Monday, November 1, 2010
* * ALL-RIDES-FREE DAY * *
FRIDAY, NOVEMBER 19, 2010
(NOTE: I don’t know how to add a caption, but that is NOT my cab in the photo.)
NOT EVERY DAY do I see people waiting in the casual carpool line at 5:45 AM. But this morning, as I’m driving my personal car in to work, I notice the silhouettes of two men who are standing in the shadowy darkness under the designated oak tree a mile from my home. As we cross the Bay Bridge, I tell them about today being All-rides-free Day in my taxi.
One of the men chuckles: “And to think that I was just about to offer you a dollar toward the bridge toll…”
By 6:30, I’m cruising up Van Ness Avenue. It’s drizzling, still dark, and the shiny black streets have a moody, romantic feel. The radio is quiet, and no one is flagging me. I see people huddled around bus shelters, but crowds are always tricky. If just one person is waiting for a bus, that’s easy, but to single out one or two people (maximum four) from a cluster is awkward. It’s easier to just keep rolling…
Fare #1 -- 6:46 AM -- Finally, a radio call in Pacific Heights, a young man going in early to his job at an internet company on the edge of the Financial District. He’s been assigned to manage the re-positioning of the workstations -- all the desks and computers and phone lines -- of the company’s fifty employees, and the task is supposed to be completed before he goes home tonight. He’s a big baseball fan, but says, “During October I had to work until midnight so often that I feel like I kind of missed the playoffs.”
I’m never actually convinced that All-rides-free Day is truly happening until I get the first one under my belt. Until I utter the words and declare it, it’s not actually real. No higher authority is demanding this of me. No one is watching to make sure I follow through on my good intention. If I get cold feet, I can just simply remain silent, crawl back into my little shell, and Earth will no doubt keep on spinning…
But at ride’s end, Body swivels toward the backseat (it seems there may be a higher authority after all) and says, “Today is my last shift of the year, and for several years now I’ve made it a tradition to give all my rides for free on this shift. So -- this is a free ride. Have fun moving everyone’s desks around. I’ll see you next year.”
My fare is extending a bill in my direction, and studying me with an uncertain expression. Is this guy for real? And then he smiles. “Well, thank you.”
Fare #2 -- 7:23 AM -- I’ve grabbed coffee and a bagel at Noah’s and have worked my way through the cab line in front of the Hyatt-Embarcadero. A woman who has just ridden BART in from Concord needs a ride to her job at the Hilton-Fisherman’s Wharf. She tells me that yesterday she braved the DMV: “I’d scheduled my appointment a full month ahead, but I still had to wait forty-five minutes before my name was called. And then the woman behind the counter gave me a form to fill out, and when I asked for a pen, she said, ‘Do you mean to tell me you came to the DMV and didn’t bring a pen!’”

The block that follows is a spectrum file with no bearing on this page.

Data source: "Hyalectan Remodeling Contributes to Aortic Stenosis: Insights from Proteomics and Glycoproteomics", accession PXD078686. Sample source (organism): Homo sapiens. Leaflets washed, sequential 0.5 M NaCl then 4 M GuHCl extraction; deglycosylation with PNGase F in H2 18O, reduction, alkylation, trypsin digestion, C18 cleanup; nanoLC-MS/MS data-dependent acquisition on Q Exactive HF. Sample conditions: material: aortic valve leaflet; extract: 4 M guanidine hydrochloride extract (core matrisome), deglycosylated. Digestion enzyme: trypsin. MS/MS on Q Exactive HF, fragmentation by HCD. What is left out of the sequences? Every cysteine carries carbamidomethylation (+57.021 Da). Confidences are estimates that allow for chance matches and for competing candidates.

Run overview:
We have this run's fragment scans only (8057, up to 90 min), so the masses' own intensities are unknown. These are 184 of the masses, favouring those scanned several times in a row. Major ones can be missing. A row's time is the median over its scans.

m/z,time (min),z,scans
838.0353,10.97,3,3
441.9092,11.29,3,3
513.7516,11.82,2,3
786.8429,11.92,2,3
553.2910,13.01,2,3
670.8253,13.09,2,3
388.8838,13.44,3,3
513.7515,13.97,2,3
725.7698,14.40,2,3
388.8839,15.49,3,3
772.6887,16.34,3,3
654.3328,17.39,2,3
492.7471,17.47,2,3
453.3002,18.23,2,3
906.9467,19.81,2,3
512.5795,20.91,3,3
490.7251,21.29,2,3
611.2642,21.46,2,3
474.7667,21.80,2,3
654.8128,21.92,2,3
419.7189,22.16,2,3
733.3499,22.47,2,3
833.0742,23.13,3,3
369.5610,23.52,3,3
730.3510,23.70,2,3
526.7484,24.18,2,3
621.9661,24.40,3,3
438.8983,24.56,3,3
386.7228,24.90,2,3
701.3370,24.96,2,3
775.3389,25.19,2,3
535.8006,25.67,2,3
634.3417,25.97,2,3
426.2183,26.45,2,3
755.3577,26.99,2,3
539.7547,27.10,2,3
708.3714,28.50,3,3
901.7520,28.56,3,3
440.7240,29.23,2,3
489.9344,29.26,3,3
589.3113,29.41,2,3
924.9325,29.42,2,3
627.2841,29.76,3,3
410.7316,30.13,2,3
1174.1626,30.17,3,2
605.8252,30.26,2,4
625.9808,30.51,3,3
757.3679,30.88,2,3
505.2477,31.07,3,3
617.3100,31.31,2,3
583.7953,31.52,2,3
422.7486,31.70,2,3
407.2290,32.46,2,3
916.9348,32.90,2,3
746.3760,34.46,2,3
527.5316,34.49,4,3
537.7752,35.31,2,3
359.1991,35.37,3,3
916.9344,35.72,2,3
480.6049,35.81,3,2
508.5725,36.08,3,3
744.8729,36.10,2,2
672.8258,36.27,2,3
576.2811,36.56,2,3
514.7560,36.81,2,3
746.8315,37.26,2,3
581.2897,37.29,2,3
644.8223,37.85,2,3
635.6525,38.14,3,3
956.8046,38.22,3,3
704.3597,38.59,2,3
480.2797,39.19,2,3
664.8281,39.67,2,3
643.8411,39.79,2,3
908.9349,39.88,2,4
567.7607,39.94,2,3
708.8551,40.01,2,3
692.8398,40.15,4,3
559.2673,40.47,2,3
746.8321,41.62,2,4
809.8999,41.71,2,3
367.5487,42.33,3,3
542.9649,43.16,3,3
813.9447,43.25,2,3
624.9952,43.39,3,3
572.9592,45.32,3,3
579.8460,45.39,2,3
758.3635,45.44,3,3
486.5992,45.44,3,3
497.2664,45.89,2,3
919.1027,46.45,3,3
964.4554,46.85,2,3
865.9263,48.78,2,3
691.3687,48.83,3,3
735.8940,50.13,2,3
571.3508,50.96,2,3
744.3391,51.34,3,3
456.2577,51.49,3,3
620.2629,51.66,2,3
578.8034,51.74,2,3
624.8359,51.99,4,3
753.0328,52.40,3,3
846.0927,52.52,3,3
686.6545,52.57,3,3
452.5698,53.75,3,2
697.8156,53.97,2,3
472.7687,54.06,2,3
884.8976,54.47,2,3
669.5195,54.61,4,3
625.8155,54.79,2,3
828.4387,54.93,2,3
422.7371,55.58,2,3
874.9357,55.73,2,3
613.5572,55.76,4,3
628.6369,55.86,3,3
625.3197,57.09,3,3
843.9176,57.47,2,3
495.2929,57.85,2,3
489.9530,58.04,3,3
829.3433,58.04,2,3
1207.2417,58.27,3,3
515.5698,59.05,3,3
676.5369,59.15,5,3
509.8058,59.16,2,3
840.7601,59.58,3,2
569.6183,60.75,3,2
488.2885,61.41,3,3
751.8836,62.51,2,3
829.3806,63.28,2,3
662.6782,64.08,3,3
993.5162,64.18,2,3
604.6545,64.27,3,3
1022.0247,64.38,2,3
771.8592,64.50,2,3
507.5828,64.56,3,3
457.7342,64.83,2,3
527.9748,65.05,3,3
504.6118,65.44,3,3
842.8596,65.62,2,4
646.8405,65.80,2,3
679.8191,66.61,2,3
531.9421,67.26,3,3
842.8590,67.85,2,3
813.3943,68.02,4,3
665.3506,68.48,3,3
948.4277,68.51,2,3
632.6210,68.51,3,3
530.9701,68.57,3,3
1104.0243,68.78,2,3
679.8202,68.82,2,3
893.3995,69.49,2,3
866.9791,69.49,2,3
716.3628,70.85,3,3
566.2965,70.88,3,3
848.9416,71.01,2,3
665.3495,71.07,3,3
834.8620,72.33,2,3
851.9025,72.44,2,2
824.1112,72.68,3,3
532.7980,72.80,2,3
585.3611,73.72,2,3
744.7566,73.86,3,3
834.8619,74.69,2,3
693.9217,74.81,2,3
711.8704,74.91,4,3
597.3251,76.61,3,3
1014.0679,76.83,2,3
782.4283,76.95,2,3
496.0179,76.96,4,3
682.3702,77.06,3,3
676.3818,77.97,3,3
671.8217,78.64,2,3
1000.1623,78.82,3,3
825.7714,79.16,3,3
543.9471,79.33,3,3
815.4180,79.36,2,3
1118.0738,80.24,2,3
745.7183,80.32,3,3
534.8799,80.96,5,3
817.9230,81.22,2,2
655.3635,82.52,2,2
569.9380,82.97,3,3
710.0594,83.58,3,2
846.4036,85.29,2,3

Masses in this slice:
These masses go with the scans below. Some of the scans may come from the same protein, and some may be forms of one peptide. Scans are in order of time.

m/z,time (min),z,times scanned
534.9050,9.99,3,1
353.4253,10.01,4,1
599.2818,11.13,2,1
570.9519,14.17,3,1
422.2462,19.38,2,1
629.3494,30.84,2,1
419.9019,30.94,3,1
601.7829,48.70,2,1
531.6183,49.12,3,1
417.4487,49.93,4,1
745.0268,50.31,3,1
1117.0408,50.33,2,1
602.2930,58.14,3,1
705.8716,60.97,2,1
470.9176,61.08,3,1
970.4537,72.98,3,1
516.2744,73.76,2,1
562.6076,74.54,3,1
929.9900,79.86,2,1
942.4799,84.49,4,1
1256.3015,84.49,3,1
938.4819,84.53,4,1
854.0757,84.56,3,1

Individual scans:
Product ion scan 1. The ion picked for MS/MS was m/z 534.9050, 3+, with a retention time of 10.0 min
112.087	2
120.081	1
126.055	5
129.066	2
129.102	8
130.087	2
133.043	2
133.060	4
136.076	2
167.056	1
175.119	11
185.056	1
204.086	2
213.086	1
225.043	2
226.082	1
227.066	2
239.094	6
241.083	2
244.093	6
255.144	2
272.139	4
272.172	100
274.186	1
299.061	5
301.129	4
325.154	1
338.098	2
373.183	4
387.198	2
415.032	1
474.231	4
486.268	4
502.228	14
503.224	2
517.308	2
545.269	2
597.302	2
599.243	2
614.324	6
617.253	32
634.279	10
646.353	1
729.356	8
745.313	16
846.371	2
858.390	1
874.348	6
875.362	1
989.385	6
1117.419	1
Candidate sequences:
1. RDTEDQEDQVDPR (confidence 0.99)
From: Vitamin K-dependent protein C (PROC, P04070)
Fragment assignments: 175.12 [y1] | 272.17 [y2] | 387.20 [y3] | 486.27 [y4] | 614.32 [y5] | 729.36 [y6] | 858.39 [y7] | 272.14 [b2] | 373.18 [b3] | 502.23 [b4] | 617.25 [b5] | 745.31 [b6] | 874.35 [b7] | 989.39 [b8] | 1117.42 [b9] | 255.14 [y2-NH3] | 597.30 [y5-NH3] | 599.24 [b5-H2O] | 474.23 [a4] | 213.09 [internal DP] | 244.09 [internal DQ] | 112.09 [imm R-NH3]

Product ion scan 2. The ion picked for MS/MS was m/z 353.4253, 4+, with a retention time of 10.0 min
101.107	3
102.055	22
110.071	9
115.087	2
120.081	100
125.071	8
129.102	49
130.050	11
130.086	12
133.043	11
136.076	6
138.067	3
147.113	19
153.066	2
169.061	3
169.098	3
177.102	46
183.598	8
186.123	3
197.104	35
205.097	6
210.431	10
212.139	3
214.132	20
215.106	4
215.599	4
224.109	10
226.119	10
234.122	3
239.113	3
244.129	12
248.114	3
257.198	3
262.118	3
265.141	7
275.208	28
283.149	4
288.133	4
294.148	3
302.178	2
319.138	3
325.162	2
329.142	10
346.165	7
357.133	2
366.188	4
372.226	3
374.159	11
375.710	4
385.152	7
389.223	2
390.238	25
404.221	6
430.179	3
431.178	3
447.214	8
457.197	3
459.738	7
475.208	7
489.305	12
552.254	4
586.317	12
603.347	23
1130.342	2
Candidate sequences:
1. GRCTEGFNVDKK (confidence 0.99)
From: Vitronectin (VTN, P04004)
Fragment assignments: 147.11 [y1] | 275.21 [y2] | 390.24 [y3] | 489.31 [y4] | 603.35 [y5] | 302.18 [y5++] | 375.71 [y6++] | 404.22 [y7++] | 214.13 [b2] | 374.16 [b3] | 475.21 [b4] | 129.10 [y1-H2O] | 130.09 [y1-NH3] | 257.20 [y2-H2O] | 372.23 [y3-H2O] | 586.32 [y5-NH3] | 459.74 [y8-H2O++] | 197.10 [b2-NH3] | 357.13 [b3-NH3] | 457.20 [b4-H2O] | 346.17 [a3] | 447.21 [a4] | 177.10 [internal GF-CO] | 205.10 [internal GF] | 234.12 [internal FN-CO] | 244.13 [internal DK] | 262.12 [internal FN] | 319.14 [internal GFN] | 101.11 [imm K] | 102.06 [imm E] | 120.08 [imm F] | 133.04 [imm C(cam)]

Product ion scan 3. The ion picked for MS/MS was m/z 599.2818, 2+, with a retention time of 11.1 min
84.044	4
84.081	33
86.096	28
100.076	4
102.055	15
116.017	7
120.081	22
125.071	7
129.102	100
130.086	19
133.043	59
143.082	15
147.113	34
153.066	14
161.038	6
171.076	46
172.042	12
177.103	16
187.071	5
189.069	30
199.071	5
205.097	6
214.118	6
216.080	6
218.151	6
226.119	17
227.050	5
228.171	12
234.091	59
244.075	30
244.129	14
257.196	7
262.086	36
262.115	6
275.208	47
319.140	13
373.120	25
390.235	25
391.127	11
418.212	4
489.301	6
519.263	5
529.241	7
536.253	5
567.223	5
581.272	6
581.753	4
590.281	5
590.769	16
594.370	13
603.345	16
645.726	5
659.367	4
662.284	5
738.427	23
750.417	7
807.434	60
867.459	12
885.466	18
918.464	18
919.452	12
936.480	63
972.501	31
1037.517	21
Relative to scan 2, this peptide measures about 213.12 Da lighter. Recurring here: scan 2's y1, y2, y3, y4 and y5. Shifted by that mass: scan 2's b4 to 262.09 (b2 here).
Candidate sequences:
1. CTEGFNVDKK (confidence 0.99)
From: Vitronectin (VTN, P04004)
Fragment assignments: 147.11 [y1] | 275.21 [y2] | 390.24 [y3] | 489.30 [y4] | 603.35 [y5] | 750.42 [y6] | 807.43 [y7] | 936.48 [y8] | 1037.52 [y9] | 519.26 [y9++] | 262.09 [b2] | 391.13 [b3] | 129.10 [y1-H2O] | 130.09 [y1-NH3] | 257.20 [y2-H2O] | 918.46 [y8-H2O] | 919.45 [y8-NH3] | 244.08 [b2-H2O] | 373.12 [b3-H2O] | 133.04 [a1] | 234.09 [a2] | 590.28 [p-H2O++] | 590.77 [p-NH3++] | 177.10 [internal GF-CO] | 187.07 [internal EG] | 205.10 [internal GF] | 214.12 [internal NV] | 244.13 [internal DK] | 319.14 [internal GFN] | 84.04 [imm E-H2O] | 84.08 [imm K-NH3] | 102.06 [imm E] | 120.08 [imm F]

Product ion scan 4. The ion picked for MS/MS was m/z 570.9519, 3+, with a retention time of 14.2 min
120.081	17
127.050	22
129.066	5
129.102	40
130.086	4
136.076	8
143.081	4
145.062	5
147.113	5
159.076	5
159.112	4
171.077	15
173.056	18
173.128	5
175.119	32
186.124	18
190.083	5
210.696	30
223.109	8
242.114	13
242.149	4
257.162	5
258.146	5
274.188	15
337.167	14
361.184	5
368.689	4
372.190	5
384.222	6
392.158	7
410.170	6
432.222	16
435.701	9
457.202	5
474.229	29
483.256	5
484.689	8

But that was yesterday. When she hears that today is All-rides-free Day she brightens right up: “Well let me a least give you a tip.” I say, “If you must.” She places three one-dollar bills on the console between my front seats. I tell her, “At Christmas, I put my free-ride tips into an envelope and give it to my thirteen-year-old daughter. So, she and I thank you very much.” (Generosity inspires generosity -- by day’s end, fifteen of my twenty-two fares will have given me a total of $78 in tips.)
Fare #3 -- 7:32 AM -- A young guy from Iowa is standing in front of the Hyatt-Fisherman’s Wharf. He’s married, has four- and two-year-old kids, and works for a two-hundred person company that originally manufactured concrete watering troughs for Midwest farmers. Now they sell concrete benches and drinking fountains to municipalities all over the world. Today he’s calling on the San Francisco Parks and Recreation Department. This is his first visit to “god’s favorite city,” and even with today’s rain and clouds he finds the Bay and the bridges and all the bungalow-covered hills “stunning.” He asks, “How did you wind up here?”